Aesthetics in Present Future: The Arts and the Technological Horizon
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Aesthetics in Present Future: The Arts and the Technological Horizon is a collection of essays by scholars and a few artists who focus on the issue of how arts either change when conveyed by new media (such as the web, 3D printers, and videos) or are simply diffused by them. The contributors’ analyses describe how both virtual production and virtual communication change our attitudes toward what we call the arts. The scope of the topics ranges from photography to cinema and painting, from theater to avant-garde art and Net art, and from construction of robots to simulation of brain functions. The result is an astonishing range of new possibilities and risks for the arts, and new perspectives regarding our knowledge of the world.
Includes bibliographical references and index. ISBN 978-0-7391-7373-2 (cloth : alk. paper) — ISBN 978-0-7391-7374-9 (electronic) 1. Aesthetics, Modern—20th century. 2. Aesthetics, Modern—21st century. I. Antomarini, B. (Brunella) II. Berg, Adam, 1962– BH201.A37 2013 701'.17—dc23 2013010021 TM The paper used in this publication meets the minimum requirements of American National Standard for Information Sciences Permanence of Paper for Printed Library Materials, ANSI/NISO Z39.48-1992. Printed in
has in turn led to more opportunities for collaborative multi-authorship. This kind of unsigned multiple creatorship is reminiscent of the Greek myths and the Great Wall of China. Both the myths and the wall took centuries to build, and thousands of people contributed to their effort. We build multiple author works as well, but now we call them Linux, Wikipedia, Flickr, Tumblr, and communal bogs. These are the cultural forms that show us a future in which we could all potentially contribute to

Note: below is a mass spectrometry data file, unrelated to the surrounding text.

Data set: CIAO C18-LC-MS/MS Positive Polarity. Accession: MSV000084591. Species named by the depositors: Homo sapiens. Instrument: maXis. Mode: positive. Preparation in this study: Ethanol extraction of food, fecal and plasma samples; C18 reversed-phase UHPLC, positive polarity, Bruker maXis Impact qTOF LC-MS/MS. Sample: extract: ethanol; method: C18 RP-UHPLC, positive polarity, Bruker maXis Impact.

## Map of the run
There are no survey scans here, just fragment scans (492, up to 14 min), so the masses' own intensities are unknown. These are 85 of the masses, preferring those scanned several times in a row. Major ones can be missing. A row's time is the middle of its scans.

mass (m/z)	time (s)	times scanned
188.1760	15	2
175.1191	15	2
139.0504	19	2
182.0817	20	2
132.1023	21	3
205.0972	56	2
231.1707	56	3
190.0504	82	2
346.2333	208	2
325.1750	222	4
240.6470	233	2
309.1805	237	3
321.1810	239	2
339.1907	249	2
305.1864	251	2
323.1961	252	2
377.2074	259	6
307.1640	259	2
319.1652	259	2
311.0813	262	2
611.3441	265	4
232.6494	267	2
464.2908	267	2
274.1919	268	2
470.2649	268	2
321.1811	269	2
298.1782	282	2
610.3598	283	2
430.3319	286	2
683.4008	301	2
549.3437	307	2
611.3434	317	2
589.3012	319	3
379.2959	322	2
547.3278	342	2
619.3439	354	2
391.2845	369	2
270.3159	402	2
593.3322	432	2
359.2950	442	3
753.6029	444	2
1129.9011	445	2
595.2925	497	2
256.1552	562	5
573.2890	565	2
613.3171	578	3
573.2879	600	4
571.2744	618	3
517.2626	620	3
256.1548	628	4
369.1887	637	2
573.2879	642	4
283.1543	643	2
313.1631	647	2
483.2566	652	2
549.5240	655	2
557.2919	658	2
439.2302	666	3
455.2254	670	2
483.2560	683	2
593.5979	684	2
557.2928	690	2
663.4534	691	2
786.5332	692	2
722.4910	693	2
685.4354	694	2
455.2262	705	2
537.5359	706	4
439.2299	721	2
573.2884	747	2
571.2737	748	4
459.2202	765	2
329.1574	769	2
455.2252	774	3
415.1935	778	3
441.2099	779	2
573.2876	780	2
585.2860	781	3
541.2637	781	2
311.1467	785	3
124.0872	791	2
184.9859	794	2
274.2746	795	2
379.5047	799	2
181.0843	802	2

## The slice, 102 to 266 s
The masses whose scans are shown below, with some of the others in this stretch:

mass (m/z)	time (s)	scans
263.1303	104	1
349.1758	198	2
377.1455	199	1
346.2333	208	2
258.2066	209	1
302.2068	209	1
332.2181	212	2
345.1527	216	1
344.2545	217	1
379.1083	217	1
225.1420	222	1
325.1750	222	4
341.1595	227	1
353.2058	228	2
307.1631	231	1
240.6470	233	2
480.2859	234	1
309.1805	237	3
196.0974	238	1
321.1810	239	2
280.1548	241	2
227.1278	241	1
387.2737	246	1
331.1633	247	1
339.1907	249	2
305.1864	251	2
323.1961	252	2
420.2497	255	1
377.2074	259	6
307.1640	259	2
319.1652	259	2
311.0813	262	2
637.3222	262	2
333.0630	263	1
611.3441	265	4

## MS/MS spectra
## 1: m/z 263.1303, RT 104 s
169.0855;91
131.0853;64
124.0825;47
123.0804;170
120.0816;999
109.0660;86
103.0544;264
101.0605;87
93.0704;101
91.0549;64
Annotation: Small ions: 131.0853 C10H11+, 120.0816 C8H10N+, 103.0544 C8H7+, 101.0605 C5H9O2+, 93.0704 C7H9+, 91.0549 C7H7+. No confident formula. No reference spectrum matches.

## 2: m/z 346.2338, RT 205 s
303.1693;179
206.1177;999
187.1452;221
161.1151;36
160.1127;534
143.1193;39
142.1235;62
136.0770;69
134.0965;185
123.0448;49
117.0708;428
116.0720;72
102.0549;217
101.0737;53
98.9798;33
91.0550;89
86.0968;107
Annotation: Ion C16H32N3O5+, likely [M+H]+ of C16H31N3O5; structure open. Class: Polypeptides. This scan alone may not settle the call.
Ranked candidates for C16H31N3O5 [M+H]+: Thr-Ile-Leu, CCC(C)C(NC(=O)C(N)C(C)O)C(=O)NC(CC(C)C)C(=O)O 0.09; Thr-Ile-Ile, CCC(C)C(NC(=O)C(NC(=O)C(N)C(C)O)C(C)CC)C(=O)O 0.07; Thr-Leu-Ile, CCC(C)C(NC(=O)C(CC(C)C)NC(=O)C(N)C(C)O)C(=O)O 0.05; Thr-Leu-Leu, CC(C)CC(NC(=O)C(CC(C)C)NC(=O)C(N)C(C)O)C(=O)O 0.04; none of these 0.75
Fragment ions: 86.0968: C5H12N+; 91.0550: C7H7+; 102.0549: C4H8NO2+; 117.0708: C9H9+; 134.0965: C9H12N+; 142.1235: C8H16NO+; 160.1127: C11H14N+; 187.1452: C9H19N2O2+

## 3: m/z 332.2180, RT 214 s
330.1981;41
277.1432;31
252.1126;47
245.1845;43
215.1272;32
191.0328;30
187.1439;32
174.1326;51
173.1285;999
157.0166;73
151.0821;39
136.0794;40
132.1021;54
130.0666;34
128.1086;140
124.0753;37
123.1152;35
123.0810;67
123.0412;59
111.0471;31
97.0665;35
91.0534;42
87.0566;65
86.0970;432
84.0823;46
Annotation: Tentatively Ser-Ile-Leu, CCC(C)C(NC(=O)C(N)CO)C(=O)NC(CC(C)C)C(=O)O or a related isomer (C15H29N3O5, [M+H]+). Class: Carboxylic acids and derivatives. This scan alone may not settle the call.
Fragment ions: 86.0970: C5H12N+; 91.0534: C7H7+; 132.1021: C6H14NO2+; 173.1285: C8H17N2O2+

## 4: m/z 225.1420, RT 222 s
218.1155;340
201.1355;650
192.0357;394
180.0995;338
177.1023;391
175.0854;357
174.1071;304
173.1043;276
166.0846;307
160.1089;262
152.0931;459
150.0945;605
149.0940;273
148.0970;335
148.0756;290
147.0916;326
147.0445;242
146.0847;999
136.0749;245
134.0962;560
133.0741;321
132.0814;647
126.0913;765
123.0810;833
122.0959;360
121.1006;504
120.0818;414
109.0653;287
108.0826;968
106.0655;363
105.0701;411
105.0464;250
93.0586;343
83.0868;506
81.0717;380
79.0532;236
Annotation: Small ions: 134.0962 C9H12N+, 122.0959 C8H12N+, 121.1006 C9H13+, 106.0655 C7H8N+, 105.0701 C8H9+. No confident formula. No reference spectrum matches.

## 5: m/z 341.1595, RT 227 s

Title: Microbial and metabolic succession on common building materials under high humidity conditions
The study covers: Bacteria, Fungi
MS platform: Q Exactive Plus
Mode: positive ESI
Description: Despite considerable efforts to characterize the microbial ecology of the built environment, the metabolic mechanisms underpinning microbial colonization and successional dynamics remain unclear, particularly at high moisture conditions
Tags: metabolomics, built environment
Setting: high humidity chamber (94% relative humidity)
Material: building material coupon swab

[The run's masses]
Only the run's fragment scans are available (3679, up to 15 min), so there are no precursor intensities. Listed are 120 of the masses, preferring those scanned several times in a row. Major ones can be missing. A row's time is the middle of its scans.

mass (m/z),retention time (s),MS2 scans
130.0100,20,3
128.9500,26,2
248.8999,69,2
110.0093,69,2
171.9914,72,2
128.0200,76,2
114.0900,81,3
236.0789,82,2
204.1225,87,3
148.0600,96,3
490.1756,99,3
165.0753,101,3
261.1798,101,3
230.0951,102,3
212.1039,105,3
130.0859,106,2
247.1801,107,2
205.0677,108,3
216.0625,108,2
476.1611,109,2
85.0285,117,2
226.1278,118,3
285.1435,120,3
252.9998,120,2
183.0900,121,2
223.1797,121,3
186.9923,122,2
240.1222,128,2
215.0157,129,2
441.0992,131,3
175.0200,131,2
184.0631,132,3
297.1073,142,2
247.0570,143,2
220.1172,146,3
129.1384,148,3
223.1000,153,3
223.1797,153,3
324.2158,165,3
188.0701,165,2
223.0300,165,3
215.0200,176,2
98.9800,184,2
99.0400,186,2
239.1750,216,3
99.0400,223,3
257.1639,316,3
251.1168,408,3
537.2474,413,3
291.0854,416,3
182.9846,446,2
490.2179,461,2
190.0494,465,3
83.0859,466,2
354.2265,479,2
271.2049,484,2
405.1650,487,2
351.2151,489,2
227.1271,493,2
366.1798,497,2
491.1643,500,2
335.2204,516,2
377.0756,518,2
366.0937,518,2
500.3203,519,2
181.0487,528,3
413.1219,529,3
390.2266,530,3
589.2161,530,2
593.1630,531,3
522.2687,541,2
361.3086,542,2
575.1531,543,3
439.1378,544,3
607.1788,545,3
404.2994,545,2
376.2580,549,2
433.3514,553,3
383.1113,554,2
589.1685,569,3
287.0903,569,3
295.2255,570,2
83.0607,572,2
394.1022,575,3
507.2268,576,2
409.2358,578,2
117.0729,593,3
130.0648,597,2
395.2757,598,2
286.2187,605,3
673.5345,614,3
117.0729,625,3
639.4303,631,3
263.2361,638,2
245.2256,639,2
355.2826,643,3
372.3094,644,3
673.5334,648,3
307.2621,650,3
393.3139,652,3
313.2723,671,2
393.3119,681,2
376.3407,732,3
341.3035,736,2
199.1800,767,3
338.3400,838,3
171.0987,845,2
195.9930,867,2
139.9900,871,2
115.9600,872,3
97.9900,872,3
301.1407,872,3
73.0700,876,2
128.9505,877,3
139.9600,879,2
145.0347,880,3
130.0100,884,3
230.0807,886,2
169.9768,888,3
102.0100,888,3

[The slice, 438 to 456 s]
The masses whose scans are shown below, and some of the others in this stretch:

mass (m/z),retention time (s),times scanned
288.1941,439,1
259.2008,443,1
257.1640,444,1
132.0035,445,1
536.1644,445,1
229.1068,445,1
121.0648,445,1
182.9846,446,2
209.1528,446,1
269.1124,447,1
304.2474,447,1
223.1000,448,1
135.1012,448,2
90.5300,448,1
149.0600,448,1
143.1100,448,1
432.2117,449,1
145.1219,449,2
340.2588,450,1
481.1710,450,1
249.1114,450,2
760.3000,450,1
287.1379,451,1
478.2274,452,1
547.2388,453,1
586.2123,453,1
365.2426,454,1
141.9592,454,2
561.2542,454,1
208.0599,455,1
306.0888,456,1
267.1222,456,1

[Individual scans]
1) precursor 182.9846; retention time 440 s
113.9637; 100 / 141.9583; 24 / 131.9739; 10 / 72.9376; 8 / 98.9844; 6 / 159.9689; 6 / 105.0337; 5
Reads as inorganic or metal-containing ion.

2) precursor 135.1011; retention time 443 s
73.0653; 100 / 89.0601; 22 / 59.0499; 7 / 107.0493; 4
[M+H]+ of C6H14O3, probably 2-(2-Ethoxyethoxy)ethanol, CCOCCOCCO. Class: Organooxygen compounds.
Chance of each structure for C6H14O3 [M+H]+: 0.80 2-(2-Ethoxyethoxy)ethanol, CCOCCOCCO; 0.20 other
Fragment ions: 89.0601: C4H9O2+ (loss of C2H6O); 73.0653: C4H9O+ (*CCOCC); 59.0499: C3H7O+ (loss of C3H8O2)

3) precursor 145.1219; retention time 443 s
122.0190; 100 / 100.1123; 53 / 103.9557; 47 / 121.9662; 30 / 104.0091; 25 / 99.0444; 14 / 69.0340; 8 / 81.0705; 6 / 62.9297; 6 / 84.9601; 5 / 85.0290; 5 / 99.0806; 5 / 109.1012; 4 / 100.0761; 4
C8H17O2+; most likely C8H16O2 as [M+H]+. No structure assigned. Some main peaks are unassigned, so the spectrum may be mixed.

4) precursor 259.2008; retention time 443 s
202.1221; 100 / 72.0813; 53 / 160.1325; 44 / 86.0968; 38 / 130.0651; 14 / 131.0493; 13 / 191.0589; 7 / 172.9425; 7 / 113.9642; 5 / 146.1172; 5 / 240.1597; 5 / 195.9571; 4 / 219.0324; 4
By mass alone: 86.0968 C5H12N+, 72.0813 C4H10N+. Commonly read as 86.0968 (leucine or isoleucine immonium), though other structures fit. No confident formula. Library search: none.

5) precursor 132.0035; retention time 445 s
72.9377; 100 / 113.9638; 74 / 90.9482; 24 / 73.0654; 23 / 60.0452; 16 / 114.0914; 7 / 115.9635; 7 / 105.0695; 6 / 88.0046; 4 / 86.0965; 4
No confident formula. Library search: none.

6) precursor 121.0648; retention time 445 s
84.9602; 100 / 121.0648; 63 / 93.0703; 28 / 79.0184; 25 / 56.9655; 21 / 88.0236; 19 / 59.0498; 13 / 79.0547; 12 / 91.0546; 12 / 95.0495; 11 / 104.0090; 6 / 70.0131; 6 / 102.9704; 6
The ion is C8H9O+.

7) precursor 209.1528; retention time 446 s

poisoning. She was still able to confidently grab objects, and would avoid obstacles when walking. Bizarrely, though, she had no visual awareness at all of what she was grabbing or what she was not bumping into. Milner and Goodale, and Jacob and Jeannerod concluded that the phenomenology of sight is limited to our pathway for identification. 65 A quick experiment might demonstrate the basic point. While closing one eye, try and have the tips of your index fingers touch each other. Most
KINESTHESIA AND PERFORMATIVE RESPONSES TO DIGITIZED TIME Theater emphasizes to the audience the presence of the body, and the importance of the audience as a collaborator in the creation of meaning. As opposed to other media, which are not dependent on this co-presence (film, television, YouTube, the Net), theater relies on the inhabiting of a given space by actor and audience in a time-bounded event. This aspect has always been a creative constraint in theater making and has induced alternative
internal and external, the strange place where the border becomes territory, of which the ontological structure must quickly be articulated. As we know, one of the most discussed questions in contemporary ontology is the distinction between thing and event, and relatively the distinction between concrete and abstract. Now, in a virtual environment, what the user perceives as a thing is actually an event, the temporary actualization of something virtual existing only, in its actuality, as an